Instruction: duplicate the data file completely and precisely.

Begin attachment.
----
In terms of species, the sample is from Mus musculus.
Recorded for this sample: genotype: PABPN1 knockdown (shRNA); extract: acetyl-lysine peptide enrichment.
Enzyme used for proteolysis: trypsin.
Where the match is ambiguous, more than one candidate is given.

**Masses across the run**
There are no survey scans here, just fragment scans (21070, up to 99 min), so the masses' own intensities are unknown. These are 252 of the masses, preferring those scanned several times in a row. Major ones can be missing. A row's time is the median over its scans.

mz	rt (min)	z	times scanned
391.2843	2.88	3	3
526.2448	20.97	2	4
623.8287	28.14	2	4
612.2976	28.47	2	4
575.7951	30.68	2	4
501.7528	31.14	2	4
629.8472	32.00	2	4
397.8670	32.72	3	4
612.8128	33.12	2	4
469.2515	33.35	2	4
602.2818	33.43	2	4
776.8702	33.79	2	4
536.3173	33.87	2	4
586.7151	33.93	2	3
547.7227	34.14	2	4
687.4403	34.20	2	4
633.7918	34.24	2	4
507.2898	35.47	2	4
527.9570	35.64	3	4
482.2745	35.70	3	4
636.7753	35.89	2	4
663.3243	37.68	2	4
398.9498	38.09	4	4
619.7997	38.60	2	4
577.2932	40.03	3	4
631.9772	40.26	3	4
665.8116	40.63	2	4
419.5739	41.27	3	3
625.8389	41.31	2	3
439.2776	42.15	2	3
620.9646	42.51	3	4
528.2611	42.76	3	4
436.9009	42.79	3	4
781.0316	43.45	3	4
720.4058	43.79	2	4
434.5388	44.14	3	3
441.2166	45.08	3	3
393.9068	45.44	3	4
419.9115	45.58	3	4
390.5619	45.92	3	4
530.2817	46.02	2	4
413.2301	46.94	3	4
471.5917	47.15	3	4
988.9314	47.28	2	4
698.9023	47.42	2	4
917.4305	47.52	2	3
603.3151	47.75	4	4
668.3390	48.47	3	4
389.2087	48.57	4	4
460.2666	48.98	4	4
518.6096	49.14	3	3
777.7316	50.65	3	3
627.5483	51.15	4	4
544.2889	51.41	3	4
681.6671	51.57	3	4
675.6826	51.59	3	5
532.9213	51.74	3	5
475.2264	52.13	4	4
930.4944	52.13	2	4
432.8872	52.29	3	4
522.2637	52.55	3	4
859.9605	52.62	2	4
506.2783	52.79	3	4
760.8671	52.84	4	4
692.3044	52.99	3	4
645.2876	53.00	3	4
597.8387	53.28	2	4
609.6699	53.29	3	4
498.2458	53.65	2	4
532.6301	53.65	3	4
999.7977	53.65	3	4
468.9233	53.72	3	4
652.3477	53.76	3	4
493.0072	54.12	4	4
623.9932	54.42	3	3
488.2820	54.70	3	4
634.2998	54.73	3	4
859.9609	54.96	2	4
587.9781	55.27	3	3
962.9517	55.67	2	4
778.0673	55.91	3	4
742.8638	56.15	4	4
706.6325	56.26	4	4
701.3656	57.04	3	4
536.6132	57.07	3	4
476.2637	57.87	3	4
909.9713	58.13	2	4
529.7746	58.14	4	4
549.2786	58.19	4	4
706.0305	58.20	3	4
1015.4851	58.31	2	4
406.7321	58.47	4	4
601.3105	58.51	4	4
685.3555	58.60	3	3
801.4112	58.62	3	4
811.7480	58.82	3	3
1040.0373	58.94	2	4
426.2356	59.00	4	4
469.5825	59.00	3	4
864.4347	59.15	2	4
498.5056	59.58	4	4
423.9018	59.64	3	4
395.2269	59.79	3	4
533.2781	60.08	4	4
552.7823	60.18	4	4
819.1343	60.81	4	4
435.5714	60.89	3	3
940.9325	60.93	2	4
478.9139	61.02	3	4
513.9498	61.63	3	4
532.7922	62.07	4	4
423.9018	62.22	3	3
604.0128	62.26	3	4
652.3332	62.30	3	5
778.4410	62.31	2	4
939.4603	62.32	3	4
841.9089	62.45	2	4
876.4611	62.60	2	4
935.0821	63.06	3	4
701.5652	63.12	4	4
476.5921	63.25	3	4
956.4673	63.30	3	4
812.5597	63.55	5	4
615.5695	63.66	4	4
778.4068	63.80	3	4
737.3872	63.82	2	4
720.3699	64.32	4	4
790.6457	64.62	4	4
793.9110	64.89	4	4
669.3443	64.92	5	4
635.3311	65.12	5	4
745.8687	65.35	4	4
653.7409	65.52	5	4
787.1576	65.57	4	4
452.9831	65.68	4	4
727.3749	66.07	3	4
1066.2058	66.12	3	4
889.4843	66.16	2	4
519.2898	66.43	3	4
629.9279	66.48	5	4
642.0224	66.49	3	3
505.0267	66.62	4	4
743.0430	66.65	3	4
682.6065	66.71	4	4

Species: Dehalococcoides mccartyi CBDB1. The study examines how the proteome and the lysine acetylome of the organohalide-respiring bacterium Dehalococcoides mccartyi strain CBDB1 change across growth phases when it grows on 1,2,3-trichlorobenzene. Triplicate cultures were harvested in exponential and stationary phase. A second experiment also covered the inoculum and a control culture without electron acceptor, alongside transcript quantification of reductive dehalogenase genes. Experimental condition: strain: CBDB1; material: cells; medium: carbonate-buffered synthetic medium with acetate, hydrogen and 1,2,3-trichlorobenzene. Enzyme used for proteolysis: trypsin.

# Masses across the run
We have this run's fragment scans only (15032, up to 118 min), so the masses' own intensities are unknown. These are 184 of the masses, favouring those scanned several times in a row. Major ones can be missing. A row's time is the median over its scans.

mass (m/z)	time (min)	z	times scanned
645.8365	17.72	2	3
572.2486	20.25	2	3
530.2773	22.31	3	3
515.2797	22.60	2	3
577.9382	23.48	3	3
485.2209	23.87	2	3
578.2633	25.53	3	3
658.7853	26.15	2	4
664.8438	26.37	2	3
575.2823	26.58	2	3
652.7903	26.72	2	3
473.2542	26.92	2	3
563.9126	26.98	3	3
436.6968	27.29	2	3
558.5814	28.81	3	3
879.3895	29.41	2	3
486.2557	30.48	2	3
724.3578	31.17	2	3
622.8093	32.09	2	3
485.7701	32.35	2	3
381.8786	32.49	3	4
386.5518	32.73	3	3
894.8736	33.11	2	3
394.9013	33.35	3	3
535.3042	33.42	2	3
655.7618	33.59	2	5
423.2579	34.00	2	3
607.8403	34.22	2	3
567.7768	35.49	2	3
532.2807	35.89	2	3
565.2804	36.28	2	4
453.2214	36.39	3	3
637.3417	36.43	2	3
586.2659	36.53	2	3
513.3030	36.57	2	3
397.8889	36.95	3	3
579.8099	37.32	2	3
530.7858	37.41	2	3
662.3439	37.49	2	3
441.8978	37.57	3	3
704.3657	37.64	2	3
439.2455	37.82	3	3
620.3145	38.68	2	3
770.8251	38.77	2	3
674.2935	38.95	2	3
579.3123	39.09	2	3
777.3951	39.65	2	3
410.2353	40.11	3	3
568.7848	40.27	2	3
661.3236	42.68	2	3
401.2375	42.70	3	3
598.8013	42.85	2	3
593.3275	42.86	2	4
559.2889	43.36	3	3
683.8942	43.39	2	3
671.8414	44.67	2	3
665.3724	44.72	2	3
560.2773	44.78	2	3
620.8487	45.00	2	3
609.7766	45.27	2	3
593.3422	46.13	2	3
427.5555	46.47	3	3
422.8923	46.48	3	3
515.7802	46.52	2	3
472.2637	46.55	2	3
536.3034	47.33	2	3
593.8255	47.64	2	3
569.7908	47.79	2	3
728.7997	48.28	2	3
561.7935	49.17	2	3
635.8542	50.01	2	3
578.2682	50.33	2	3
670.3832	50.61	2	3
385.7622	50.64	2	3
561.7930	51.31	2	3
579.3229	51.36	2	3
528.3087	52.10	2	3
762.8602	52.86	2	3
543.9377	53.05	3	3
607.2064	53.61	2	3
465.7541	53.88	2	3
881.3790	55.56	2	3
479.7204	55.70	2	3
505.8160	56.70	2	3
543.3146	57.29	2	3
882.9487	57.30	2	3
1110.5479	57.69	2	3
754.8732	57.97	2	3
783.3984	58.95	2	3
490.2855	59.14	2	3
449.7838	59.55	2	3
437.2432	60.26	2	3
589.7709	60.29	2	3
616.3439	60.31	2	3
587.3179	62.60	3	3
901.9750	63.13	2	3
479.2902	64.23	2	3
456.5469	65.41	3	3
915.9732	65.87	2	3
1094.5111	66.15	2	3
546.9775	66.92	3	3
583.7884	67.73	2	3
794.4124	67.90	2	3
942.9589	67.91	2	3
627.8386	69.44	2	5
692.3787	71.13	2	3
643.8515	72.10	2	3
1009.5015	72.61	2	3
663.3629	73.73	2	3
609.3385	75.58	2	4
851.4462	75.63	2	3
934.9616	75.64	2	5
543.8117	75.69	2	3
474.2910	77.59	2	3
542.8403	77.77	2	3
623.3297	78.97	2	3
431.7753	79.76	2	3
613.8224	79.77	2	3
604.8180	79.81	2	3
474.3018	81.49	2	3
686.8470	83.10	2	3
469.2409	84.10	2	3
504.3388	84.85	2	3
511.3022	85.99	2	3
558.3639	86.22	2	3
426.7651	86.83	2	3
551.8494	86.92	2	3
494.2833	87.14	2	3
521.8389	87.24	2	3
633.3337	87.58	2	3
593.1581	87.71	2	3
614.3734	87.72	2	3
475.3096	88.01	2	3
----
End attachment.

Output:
In terms of species, the sample is from Mus musculus.
Recorded for this sample: genotype: PABPN1 knockdown (shRNA); extract: acetyl-lysine peptide enrichment.
Enzyme used for proteolysis: trypsin.
Where the match is ambiguous, more than one candidate is given.

**Masses across the run**
There are no survey scans here, just fragment scans (21070, up to 99 min), so the masses' own intensities are unknown. These are 252 of the masses, preferring those scanned several times in a row. Major ones can be missing. A row's time is the median over its scans.

mz	rt (min)	z	times scanned
391.2843	2.88	3	3
526.2448	20.97	2	4
623.8287	28.14	2	4
612.2976	28.47	2	4
575.7951	30.68	2	4
501.7528	31.14	2	4
629.8472	32.00	2	4
397.8670	32.72	3	4
612.8128	33.12	2	4
469.2515	33.35	2	4
602.2818	33.43	2	4
776.8702	33.79	2	4
536.3173	33.87	2	4
586.7151	33.93	2	3
547.7227	34.14	2	4
687.4403	34.20	2	4
633.7918	34.24	2	4
507.2898	35.47	2	4
527.9570	35.64	3	4
482.2745	35.70	3	4
636.7753	35.89	2	4
663.3243	37.68	2	4
398.9498	38.09	4	4
619.7997	38.60	2	4
577.2932	40.03	3	4
631.9772	40.26	3	4
665.8116	40.63	2	4
419.5739	41.27	3	3
625.8389	41.31	2	3
439.2776	42.15	2	3
620.9646	42.51	3	4
528.2611	42.76	3	4
436.9009	42.79	3	4
781.0316	43.45	3	4
720.4058	43.79	2	4
434.5388	44.14	3	3
441.2166	45.08	3	3
393.9068	45.44	3	4
419.9115	45.58	3	4
390.5619	45.92	3	4
530.2817	46.02	2	4
413.2301	46.94	3	4
471.5917	47.15	3	4
988.9314	47.28	2	4
698.9023	47.42	2	4
917.4305	47.52	2	3
603.3151	47.75	4	4
668.3390	48.47	3	4
389.2087	48.57	4	4
460.2666	48.98	4	4
518.6096	49.14	3	3
777.7316	50.65	3	3
627.5483	51.15	4	4
544.2889	51.41	3	4
681.6671	51.57	3	4
675.6826	51.59	3	5
532.9213	51.74	3	5
475.2264	52.13	4	4
930.4944	52.13	2	4
432.8872	52.29	3	4
522.2637	52.55	3	4
859.9605	52.62	2	4
506.2783	52.79	3	4
760.8671	52.84	4	4
692.3044	52.99	3	4
645.2876	53.00	3	4
597.8387	53.28	2	4
609.6699	53.29	3	4
498.2458	53.65	2	4
532.6301	53.65	3	4
999.7977	53.65	3	4
468.9233	53.72	3	4
652.3477	53.76	3	4
493.0072	54.12	4	4
623.9932	54.42	3	3
488.2820	54.70	3	4
634.2998	54.73	3	4
859.9609	54.96	2	4
587.9781	55.27	3	3
962.9517	55.67	2	4
778.0673	55.91	3	4
742.8638	56.15	4	4
706.6325	56.26	4	4
701.3656	57.04	3	4
536.6132	57.07	3	4
476.2637	57.87	3	4
909.9713	58.13	2	4
529.7746	58.14	4	4
549.2786	58.19	4	4
706.0305	58.20	3	4
1015.4851	58.31	2	4
406.7321	58.47	4	4
601.3105	58.51	4	4
685.3555	58.60	3	3
801.4112	58.62	3	4
811.7480	58.82	3	3
1040.0373	58.94	2	4
426.2356	59.00	4	4
469.5825	59.00	3	4
864.4347	59.15	2	4
498.5056	59.58	4	4
423.9018	59.64	3	4
395.2269	59.79	3	4
533.2781	60.08	4	4
552.7823	60.18	4	4
819.1343	60.81	4	4
435.5714	60.89	3	3
940.9325	60.93	2	4
478.9139	61.02	3	4
513.9498	61.63	3	4
532.7922	62.07	4	4
423.9018	62.22	3	3
604.0128	62.26	3	4
652.3332	62.30	3	5
778.4410	62.31	2	4
939.4603	62.32	3	4
841.9089	62.45	2	4
876.4611	62.60	2	4
935.0821	63.06	3	4
701.5652	63.12	4	4
476.5921	63.25	3	4
956.4673	63.30	3	4
812.5597	63.55	5	4
615.5695	63.66	4	4
778.4068	63.80	3	4
737.3872	63.82	2	4
720.3699	64.32	4	4
790.6457	64.62	4	4
793.9110	64.89	4	4
669.3443	64.92	5	4
635.3311	65.12	5	4
745.8687	65.35	4	4
653.7409	65.52	5	4
787.1576	65.57	4	4
452.9831	65.68	4	4
727.3749	66.07	3	4
1066.2058	66.12	3	4
889.4843	66.16	2	4
519.2898	66.43	3	4
629.9279	66.48	5	4
642.0224	66.49	3	3
505.0267	66.62	4	4
743.0430	66.65	3	4
682.6065	66.71	4	4

Species: Dehalococcoides mccartyi CBDB1. The study examines how the proteome and the lysine acetylome of the organohalide-respiring bacterium Dehalococcoides mccartyi strain CBDB1 change across growth phases when it grows on 1,2,3-trichlorobenzene. Triplicate cultures were harvested in exponential and stationary phase. A second experiment also covered the inoculum and a control culture without electron acceptor, alongside transcript quantification of reductive dehalogenase genes. Experimental condition: strain: CBDB1; material: cells; medium: carbonate-buffered synthetic medium with acetate, hydrogen and 1,2,3-trichlorobenzene. Enzyme used for proteolysis: trypsin.

# Masses across the run
We have this run's fragment scans only (15032, up to 118 min), so the masses' own intensities are unknown. These are 184 of the masses, favouring those scanned several times in a row. Major ones can be missing. A row's time is the median over its scans.

mass (m/z)	time (min)	z	times scanned
645.8365	17.72	2	3
572.2486	20.25	2	3
530.2773	22.31	3	3
515.2797	22.60	2	3
577.9382	23.48	3	3
485.2209	23.87	2	3
578.2633	25.53	3	3
658.7853	26.15	2	4
664.8438	26.37	2	3
575.2823	26.58	2	3
652.7903	26.72	2	3
473.2542	26.92	2	3
563.9126	26.98	3	3
436.6968	27.29	2	3
558.5814	28.81	3	3
879.3895	29.41	2	3
486.2557	30.48	2	3
724.3578	31.17	2	3
622.8093	32.09	2	3
485.7701	32.35	2	3
381.8786	32.49	3	4
386.5518	32.73	3	3
894.8736	33.11	2	3
394.9013	33.35	3	3
535.3042	33.42	2	3
655.7618	33.59	2	5
423.2579	34.00	2	3
607.8403	34.22	2	3
567.7768	35.49	2	3
532.2807	35.89	2	3
565.2804	36.28	2	4
453.2214	36.39	3	3
637.3417	36.43	2	3
586.2659	36.53	2	3
513.3030	36.57	2	3
397.8889	36.95	3	3
579.8099	37.32	2	3
530.7858	37.41	2	3
662.3439	37.49	2	3
441.8978	37.57	3	3
704.3657	37.64	2	3
439.2455	37.82	3	3
620.3145	38.68	2	3
770.8251	38.77	2	3
674.2935	38.95	2	3
579.3123	39.09	2	3
777.3951	39.65	2	3
410.2353	40.11	3	3
568.7848	40.27	2	3
661.3236	42.68	2	3
401.2375	42.70	3	3
598.8013	42.85	2	3
593.3275	42.86	2	4
559.2889	43.36	3	3
683.8942	43.39	2	3
671.8414	44.67	2	3
665.3724	44.72	2	3
560.2773	44.78	2	3
620.8487	45.00	2	3
609.7766	45.27	2	3
593.3422	46.13	2	3
427.5555	46.47	3	3
422.8923	46.48	3	3
515.7802	46.52	2	3
472.2637	46.55	2	3
536.3034	47.33	2	3
593.8255	47.64	2	3
569.7908	47.79	2	3
728.7997	48.28	2	3
561.7935	49.17	2	3
635.8542	50.01	2	3
578.2682	50.33	2	3
670.3832	50.61	2	3
385.7622	50.64	2	3
561.7930	51.31	2	3
579.3229	51.36	2	3
528.3087	52.10	2	3
762.8602	52.86	2	3
543.9377	53.05	3	3
607.2064	53.61	2	3
465.7541	53.88	2	3
881.3790	55.56	2	3
479.7204	55.70	2	3
505.8160	56.70	2	3
543.3146	57.29	2	3
882.9487	57.30	2	3
1110.5479	57.69	2	3
754.8732	57.97	2	3
783.3984	58.95	2	3
490.2855	59.14	2	3
449.7838	59.55	2	3
437.2432	60.26	2	3
589.7709	60.29	2	3
616.3439	60.31	2	3
587.3179	62.60	3	3
901.9750	63.13	2	3
479.2902	64.23	2	3
456.5469	65.41	3	3
915.9732	65.87	2	3
1094.5111	66.15	2	3
546.9775	66.92	3	3
583.7884	67.73	2	3
794.4124	67.90	2	3
942.9589	67.91	2	3
627.8386	69.44	2	5
692.3787	71.13	2	3
643.8515	72.10	2	3
1009.5015	72.61	2	3
663.3629	73.73	2	3
609.3385	75.58	2	4
851.4462	75.63	2	3
934.9616	75.64	2	5
543.8117	75.69	2	3
474.2910	77.59	2	3
542.8403	77.77	2	3
623.3297	78.97	2	3
431.7753	79.76	2	3
613.8224	79.77	2	3
604.8180	79.81	2	3
474.3018	81.49	2	3
686.8470	83.10	2	3
469.2409	84.10	2	3
504.3388	84.85	2	3
511.3022	85.99	2	3
558.3639	86.22	2	3
426.7651	86.83	2	3
551.8494	86.92	2	3
494.2833	87.14	2	3
521.8389	87.24	2	3
633.3337	87.58	2	3
593.1581	87.71	2	3
614.3734	87.72	2	3
475.3096	88.01	2	3